Materials 2015, 8, 1604-1611; doi:10.3390/ma8041604 OPEN ACCESS
materials ISSN 1996-1944 www.mdpi.com/journal/materials Article
Effect of Different Luting Agents on the Retention of Lithium Disilicate Ceramic Crowns Nicola Mobilio 1,*, Alberto Fasiol 1, Francesco Mollica 2 and Santo Catapano 1 1
Dental Clinic, University of Ferrara, c.so Giovecca 203, 44121 Ferrara, Italy; E-Mails: [email protected]
(A.F.); [email protected]
(S.C.) Department of Engineering, University of Ferrara, v. Saragat 1, 44122 Ferrara, Italy; E-Mail: [email protected]
* Author to whom correspondence should be addressed; E-Mail: [email protected]
; Tel.: +39-532-205277; Fax: +39-532-202329. Academic Editor: Ihtesham ur Rehman Received: 17 January 2015 / Accepted: 31 March 2015 / Published: 7 April 2015
Abstract: No studies are available that evaluate the retention of disilicate crowns according to different cementation procedures. The purpose of this study was to measure the retention of lithium disilicate crowns cemented using two different cementation systems. Twenty extracted mandibular premolars were prepared. Anatomic crowns were waxed and hot pressed using lithium disilicate ceramic. Teeth were divided into two groups (n = 10): (1) self-curing luting composite and (2) glass-ionomer cement (GIC). After cementation, the crowns were embedded in acrylic resin block with a screw base. Each specimen was pulled along the path of insertion in Universal Testing Machine. Failure load in Newtons (N) and failure mode were recorded for each specimen. Failure mode was classified as decementation or fracture. Failure load data were analyzed using one-way analysis of variance (ANOVA). Failure modes were compared using Pearson’s Chi-square test. Mean failure load was 306.6(±193.8) N for composite group and 94.7(±48.2) N for GIC group (p = 0.004). Disilicate crown cemented with luting composite most often failed by fracture; otherwise, crown cemented with glass-ionomer cement most often failed by decementation (p = 0.02). Disilicate full crown cemented with luting composite showed higher failure load compared with conventional cementation with glass-ionomer cement.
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Keywords: crowns; dental cement; lithium disilicate crowns; all-ceramics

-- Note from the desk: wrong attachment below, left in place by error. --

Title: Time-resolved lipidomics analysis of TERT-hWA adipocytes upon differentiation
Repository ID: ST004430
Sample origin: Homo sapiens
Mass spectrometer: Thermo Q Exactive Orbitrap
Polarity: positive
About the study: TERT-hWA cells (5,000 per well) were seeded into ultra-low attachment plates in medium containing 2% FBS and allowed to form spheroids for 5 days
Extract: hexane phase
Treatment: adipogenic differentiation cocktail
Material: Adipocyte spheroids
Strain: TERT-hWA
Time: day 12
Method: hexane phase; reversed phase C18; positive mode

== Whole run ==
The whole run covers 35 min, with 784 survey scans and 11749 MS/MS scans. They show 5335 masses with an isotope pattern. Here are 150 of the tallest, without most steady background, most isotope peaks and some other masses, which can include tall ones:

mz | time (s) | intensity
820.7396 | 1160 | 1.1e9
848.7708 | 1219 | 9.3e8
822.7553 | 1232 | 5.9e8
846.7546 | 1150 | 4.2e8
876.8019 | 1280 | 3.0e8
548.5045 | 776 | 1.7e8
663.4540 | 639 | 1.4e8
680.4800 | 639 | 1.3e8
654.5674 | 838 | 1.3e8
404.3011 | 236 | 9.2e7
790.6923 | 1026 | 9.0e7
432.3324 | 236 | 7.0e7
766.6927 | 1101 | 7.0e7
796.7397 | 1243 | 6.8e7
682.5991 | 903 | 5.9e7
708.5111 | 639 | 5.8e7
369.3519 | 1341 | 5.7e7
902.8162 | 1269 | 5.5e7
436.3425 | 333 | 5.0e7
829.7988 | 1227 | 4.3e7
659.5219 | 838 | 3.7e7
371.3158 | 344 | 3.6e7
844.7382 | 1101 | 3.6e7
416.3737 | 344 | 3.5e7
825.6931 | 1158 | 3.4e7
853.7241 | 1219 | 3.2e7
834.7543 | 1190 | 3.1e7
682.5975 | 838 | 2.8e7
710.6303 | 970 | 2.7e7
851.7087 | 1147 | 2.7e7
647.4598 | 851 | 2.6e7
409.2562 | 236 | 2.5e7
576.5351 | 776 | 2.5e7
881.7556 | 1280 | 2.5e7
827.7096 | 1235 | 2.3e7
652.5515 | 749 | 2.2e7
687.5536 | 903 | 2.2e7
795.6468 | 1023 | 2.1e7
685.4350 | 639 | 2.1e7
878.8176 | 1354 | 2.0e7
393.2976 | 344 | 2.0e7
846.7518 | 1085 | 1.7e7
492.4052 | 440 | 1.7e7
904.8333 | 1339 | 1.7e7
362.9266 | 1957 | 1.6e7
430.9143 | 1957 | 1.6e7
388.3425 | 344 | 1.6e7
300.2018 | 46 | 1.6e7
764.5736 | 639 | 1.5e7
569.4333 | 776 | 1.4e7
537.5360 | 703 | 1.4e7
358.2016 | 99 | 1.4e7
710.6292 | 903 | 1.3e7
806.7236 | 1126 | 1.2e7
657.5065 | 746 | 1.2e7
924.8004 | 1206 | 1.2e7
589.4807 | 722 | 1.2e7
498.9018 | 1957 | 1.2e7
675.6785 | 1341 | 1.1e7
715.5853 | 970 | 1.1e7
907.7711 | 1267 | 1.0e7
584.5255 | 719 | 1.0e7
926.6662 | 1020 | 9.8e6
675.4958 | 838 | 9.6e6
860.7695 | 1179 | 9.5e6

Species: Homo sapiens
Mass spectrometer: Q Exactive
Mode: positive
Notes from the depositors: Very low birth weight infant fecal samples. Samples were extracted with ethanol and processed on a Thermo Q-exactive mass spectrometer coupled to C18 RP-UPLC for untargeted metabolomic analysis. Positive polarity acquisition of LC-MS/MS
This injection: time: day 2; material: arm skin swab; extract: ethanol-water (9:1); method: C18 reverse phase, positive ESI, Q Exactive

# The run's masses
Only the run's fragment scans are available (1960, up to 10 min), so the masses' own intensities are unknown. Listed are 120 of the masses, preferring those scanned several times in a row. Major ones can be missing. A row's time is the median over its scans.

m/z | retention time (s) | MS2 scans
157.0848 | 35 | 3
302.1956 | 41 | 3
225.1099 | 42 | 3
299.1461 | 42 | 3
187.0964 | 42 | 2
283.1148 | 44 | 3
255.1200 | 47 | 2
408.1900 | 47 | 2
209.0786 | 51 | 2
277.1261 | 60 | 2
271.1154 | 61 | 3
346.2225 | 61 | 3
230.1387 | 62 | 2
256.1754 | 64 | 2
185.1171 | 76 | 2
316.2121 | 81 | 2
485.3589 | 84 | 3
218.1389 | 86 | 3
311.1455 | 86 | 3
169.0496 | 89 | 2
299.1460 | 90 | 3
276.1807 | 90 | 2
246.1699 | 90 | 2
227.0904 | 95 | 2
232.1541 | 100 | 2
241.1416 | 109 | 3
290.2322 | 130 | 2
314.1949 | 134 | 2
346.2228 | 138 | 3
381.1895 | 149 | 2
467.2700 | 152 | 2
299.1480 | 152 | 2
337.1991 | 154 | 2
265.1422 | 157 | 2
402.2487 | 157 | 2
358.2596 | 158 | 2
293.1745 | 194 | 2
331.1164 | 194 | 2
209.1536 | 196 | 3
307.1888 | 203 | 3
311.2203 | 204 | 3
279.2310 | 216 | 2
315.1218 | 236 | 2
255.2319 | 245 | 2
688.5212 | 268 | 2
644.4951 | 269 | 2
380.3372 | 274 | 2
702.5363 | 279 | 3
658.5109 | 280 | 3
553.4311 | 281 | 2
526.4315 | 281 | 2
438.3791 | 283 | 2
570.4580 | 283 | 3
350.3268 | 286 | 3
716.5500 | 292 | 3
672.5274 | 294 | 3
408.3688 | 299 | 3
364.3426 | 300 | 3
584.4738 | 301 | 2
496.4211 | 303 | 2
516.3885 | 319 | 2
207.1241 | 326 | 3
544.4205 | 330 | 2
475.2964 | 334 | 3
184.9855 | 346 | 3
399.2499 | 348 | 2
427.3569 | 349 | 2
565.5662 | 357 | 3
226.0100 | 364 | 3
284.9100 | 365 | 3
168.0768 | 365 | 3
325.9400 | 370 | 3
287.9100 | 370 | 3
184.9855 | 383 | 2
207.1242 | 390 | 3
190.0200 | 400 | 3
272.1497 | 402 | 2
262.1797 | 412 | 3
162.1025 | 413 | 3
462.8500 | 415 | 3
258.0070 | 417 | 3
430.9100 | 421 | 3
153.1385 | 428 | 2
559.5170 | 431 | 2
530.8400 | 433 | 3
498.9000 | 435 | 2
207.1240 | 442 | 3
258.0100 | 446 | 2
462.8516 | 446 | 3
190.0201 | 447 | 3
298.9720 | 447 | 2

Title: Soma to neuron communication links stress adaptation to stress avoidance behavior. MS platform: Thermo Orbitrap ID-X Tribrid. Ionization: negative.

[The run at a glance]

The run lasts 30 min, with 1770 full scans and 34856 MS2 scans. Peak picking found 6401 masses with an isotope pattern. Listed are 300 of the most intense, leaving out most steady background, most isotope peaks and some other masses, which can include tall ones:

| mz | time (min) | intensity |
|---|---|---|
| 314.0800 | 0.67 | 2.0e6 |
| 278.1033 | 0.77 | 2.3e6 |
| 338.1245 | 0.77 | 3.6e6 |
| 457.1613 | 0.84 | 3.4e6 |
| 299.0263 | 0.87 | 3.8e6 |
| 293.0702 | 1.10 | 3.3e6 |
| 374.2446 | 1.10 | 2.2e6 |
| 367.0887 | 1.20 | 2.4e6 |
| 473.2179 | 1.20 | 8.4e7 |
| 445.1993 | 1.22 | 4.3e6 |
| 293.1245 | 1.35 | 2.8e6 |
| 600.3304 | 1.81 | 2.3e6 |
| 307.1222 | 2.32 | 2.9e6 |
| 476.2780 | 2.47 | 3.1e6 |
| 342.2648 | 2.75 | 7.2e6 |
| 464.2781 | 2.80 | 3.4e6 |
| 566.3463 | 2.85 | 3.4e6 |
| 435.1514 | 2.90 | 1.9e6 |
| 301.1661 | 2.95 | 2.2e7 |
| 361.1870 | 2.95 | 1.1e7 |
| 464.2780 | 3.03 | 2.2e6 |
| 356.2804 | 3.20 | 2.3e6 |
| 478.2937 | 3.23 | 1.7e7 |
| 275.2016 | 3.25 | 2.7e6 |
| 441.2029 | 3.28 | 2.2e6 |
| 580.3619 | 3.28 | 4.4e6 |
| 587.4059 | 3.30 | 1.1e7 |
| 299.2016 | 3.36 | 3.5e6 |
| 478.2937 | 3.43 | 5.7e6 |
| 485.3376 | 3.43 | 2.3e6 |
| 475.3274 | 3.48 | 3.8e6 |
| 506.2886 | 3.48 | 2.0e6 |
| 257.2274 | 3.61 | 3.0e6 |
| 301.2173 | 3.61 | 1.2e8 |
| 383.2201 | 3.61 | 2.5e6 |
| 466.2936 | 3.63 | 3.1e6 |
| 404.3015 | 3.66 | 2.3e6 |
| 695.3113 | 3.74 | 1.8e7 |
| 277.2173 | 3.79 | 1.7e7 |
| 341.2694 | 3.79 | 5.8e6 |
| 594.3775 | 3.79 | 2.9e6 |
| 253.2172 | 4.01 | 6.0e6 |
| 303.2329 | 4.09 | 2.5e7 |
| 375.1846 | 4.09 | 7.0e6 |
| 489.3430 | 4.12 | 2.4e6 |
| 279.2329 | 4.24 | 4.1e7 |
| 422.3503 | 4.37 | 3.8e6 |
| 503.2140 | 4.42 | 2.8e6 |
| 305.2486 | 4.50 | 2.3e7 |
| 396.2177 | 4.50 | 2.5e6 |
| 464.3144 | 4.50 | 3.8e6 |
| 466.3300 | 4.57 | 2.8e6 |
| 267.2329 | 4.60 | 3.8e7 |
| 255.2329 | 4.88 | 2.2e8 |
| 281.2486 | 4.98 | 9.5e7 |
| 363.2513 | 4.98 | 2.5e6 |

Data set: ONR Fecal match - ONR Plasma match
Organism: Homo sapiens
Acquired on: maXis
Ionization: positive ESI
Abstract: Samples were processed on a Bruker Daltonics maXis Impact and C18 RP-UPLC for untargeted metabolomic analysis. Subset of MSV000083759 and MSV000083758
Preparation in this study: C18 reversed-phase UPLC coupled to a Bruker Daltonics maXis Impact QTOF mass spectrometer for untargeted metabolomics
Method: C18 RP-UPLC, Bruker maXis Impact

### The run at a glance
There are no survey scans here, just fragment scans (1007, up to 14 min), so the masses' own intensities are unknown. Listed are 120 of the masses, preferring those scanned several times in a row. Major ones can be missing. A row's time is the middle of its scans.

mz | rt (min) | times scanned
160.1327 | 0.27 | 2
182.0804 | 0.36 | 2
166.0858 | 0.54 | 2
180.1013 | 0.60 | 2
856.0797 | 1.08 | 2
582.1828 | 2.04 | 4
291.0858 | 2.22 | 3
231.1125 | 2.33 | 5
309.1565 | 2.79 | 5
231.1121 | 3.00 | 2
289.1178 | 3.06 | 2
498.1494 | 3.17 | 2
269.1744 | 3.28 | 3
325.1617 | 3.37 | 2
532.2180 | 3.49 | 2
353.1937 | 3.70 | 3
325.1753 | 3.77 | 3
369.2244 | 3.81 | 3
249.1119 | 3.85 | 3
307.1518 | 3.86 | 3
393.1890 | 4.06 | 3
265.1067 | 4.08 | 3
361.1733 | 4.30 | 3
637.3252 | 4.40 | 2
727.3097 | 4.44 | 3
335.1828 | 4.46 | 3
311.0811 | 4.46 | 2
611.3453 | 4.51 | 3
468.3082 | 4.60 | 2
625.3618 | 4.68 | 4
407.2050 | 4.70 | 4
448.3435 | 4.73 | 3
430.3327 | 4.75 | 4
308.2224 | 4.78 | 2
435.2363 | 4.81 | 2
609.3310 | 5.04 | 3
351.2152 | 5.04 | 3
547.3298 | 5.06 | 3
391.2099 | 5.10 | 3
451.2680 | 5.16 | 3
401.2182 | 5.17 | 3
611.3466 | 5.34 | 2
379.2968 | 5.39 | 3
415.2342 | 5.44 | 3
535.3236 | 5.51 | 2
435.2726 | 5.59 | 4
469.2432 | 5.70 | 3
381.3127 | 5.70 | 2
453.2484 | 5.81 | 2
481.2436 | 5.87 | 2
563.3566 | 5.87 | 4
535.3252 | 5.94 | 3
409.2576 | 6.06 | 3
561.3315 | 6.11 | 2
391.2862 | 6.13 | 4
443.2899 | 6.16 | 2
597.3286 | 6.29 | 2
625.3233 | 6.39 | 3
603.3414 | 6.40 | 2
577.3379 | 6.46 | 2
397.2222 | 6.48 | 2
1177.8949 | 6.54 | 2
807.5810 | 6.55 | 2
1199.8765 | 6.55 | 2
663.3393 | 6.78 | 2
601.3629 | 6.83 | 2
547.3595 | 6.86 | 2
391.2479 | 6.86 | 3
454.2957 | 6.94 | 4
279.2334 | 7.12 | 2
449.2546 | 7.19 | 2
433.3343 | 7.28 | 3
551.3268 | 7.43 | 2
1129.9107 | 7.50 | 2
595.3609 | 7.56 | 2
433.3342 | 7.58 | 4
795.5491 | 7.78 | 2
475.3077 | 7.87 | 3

1. Introduction Lithium disilicate is an all-ceramic material that combines good mechanical properties and excellent aesthetic results. This ceramic is indicated for single crowns, veneers and inlays, and compared with other glass-ceramics, it demonstrates very good performance . This material may be pressed or milled, and it may be produced as a monolithic restoration or veneered for a highly esthetic outcome. In vitro studies evaluated the fracture resistance of disilicate crowns. Monolithic lithium disilicate crowns showed very good results in comparison to both zirconia and metal-ceramic crowns [2,3], and they are considered a reliable treatment alternative even for a posterior, high load-bearing area . From a clinical perspective, disilicate single crowns are commonly used both in the anterior and posterior region [5,6]. A recent study found that anterior and posterior lithium disilicate restorations, with a mean follow-up of 3 years, showed successful rates ranged from 95.39% to 100% . A review concluded that disilicate single crowns showed excellent short-term survival rates, even if the evidence for medium-term survival is limited . It is generally assumed that the clinical success of these all-ceramic restorations is affected by the type of cementation [9,10]. A strong advantage for using disilicate is adhesive cementation. As a glass-ceramic, the inner surface of the lithium disilicate may be etched using fluoridric acid to increase the surface energy and consequently, the bond strength [11,12]. Nevertheless, traditional luting by glass-ionomer cement is also indicated for disilicate, and medium-term survival rates respective to the type of cementation are not conclusive . Although many studies have investigated shear bond strength of disilicate specimens [13,14], no studies are currently available evaluating the retention of disilicate crowns according to different cementation procedures. The aim of this study was to measure the retention of lithium disilicate ceramic crowns cemented onto extracted human teeth using two different cementation systems. 2. Results and Discussion The mean (and standard deviation) of failure loads are shown in Table 1. There was a significant difference between composite and glass-ionomer cement (GIC) group (F (1, 18) = 11.26, p = 0.004). Failure modes are shown in Figure 1. Disilicate crown cemented with luting composite most often failed by fracture, otherwise crown cemented with glass-ionomer cement most often failed by decementation (p = 0.02). For all the fractured specimens, the fracture occurred apical to the margin of the crown, quite horizontally. Among decemented specimens, most of them in GIC group showed an adhesive failure, with the cement left in the inner surface of the crown, and only two specimens showed a cohesive failure, with the cement left both on the tooth and crown. The single decemented specimen in the composite group showed the same adhesive failure.